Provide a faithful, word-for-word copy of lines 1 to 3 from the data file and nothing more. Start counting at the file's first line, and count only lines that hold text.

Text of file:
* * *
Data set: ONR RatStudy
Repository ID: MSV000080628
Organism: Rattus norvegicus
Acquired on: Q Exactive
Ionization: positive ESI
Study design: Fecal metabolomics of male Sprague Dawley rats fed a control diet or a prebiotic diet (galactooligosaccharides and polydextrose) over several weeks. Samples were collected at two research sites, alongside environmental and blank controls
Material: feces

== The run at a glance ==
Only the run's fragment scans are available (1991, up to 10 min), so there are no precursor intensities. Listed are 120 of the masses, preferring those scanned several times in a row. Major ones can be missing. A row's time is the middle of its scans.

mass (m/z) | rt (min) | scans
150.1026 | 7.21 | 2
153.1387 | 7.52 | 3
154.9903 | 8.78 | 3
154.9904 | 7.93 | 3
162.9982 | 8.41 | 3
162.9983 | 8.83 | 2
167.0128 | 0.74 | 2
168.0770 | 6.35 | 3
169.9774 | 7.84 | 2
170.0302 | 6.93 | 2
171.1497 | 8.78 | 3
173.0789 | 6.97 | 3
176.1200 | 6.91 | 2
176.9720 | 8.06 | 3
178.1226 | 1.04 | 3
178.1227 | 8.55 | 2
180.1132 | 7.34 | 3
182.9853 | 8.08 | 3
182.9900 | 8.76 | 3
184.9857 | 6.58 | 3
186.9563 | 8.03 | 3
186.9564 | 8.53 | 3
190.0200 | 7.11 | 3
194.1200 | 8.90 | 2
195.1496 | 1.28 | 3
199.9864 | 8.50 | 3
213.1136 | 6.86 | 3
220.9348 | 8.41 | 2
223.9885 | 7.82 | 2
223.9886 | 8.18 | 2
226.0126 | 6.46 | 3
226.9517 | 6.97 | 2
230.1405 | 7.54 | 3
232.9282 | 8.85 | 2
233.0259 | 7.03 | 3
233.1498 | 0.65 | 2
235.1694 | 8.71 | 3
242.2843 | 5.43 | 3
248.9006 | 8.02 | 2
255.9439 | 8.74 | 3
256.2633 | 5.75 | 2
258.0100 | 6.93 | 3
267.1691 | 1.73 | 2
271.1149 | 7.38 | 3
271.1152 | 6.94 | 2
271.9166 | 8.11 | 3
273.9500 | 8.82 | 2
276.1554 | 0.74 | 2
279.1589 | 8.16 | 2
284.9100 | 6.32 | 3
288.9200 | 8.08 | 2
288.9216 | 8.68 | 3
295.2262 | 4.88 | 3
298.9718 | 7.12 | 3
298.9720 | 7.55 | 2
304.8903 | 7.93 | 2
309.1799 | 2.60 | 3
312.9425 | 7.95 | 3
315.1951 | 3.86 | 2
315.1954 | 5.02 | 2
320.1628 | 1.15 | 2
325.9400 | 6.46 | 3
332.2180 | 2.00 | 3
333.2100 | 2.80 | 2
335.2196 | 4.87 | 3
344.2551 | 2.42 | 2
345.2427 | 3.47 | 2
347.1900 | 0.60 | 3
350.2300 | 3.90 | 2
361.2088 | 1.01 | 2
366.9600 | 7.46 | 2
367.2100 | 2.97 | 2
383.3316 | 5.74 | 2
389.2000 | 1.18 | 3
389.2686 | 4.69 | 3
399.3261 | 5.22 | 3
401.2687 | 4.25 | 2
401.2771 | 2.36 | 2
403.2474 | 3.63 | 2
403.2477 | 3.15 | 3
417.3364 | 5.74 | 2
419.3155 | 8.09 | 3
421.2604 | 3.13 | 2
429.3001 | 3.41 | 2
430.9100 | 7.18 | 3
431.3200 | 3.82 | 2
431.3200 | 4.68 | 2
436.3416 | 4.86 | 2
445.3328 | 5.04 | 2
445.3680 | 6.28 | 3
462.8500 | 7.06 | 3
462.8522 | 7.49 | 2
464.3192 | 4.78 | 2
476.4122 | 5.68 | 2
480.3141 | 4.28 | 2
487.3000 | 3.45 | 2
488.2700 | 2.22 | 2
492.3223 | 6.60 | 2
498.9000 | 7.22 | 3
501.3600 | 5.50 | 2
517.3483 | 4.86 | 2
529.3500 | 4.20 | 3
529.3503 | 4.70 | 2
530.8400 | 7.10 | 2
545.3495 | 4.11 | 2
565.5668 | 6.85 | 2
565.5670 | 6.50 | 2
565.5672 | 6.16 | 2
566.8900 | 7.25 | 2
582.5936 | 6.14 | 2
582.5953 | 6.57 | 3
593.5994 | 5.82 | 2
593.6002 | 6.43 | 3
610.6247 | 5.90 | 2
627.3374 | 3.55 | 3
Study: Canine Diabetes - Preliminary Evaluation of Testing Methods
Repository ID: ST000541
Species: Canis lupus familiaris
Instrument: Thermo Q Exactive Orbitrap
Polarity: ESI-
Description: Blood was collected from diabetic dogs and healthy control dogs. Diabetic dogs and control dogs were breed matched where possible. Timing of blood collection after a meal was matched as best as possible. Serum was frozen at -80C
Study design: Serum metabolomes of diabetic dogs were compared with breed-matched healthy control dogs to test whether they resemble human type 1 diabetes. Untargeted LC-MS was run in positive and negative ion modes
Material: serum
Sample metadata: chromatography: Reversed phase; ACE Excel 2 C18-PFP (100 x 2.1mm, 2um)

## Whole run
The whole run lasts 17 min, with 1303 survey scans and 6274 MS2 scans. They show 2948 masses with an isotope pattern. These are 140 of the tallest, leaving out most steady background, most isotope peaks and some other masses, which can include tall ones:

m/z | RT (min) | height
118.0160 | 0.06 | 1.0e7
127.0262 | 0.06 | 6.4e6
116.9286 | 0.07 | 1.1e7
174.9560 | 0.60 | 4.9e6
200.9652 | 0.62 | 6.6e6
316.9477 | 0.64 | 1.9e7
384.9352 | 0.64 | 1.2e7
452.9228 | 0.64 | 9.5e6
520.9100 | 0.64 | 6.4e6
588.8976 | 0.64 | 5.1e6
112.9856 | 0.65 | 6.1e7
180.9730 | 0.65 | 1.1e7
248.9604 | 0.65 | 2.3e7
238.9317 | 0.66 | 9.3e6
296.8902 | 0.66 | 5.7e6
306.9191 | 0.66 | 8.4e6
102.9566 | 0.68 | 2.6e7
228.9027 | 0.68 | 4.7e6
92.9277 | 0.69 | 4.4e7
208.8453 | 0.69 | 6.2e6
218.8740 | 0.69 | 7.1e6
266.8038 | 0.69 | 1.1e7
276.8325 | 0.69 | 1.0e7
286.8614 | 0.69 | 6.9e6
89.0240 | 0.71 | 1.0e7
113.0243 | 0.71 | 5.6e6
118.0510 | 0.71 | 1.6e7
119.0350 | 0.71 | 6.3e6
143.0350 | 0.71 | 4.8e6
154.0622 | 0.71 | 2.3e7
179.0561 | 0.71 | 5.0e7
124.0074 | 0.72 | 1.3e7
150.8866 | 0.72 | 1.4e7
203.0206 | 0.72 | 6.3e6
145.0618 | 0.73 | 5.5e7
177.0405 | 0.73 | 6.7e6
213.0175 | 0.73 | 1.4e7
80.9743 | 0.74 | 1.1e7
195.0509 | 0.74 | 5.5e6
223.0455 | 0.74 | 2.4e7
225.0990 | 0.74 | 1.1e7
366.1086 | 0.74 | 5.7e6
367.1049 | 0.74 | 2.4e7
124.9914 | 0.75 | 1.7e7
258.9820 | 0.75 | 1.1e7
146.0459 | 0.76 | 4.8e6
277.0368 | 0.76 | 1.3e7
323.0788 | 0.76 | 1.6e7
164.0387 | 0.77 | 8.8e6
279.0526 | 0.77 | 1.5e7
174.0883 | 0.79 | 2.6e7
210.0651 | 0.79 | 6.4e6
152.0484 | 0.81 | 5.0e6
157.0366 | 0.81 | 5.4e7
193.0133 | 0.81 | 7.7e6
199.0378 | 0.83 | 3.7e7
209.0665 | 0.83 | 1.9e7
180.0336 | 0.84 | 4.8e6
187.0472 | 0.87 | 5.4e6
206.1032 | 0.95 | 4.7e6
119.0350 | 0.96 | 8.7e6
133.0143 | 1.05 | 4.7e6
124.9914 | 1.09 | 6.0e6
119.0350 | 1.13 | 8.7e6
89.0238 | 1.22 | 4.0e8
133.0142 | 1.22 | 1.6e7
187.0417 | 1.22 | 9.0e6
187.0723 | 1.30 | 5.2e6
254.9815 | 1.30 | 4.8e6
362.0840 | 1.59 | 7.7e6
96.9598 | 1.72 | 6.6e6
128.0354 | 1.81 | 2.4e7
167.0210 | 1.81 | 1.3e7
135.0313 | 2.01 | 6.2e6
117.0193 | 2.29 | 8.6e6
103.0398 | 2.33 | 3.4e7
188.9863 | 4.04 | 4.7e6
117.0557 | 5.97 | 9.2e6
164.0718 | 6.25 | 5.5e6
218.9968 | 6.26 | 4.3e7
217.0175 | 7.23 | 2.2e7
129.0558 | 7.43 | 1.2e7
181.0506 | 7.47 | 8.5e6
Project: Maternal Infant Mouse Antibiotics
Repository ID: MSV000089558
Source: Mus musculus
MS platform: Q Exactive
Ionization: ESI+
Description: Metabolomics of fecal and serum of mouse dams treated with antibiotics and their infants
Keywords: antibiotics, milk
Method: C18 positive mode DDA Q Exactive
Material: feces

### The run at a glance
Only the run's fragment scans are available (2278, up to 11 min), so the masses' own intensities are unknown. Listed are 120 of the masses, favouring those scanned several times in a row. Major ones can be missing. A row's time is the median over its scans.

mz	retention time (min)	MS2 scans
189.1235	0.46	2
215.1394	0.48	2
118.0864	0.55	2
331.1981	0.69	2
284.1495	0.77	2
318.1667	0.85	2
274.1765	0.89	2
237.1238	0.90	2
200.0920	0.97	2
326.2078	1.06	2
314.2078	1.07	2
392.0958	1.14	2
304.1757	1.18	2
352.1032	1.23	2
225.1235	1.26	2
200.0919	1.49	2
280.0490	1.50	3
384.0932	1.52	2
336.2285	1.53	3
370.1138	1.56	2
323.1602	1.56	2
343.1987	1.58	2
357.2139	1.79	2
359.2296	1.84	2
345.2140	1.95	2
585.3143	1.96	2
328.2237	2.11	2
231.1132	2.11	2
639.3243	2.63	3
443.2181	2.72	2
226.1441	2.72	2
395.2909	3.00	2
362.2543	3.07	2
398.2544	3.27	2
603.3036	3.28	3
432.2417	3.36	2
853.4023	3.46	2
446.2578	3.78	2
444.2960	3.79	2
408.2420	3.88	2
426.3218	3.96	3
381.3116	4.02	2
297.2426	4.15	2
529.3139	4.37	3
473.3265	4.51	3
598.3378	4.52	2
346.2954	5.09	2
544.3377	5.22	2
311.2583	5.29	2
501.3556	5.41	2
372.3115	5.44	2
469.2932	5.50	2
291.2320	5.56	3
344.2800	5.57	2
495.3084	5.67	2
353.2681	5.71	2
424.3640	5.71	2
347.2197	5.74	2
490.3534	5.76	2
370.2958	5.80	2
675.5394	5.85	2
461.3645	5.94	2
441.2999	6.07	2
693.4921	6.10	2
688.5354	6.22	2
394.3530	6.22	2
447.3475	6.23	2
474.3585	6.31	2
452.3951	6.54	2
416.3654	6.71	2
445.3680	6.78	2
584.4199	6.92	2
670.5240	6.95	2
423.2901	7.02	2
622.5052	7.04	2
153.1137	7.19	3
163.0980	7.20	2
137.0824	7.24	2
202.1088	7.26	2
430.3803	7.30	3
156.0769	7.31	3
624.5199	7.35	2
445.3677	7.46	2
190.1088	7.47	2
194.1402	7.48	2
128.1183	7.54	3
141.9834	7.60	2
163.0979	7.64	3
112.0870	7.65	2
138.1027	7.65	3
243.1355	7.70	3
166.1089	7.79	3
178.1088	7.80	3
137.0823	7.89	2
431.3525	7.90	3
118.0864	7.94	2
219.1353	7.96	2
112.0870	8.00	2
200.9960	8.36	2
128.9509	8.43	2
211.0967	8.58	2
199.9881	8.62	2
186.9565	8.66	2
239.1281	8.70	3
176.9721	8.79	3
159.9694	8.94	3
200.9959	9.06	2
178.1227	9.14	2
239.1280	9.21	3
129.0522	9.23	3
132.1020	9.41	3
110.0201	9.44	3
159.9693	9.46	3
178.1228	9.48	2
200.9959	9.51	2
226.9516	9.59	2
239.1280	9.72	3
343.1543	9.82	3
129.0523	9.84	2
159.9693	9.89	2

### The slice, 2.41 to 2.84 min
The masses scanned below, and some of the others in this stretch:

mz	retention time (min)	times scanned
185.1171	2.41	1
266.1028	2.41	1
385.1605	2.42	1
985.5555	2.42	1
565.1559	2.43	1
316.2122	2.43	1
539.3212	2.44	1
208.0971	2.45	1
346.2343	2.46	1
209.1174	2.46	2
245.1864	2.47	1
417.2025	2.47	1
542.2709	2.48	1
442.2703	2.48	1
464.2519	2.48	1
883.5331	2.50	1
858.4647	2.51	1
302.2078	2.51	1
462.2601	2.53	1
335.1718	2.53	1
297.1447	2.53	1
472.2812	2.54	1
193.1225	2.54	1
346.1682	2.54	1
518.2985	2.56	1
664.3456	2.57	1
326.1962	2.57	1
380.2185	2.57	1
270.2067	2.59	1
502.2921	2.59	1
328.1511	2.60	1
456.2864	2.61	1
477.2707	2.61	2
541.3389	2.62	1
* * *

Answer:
Data set: ONR RatStudy
Repository ID: MSV000080628
Organism: Rattus norvegicus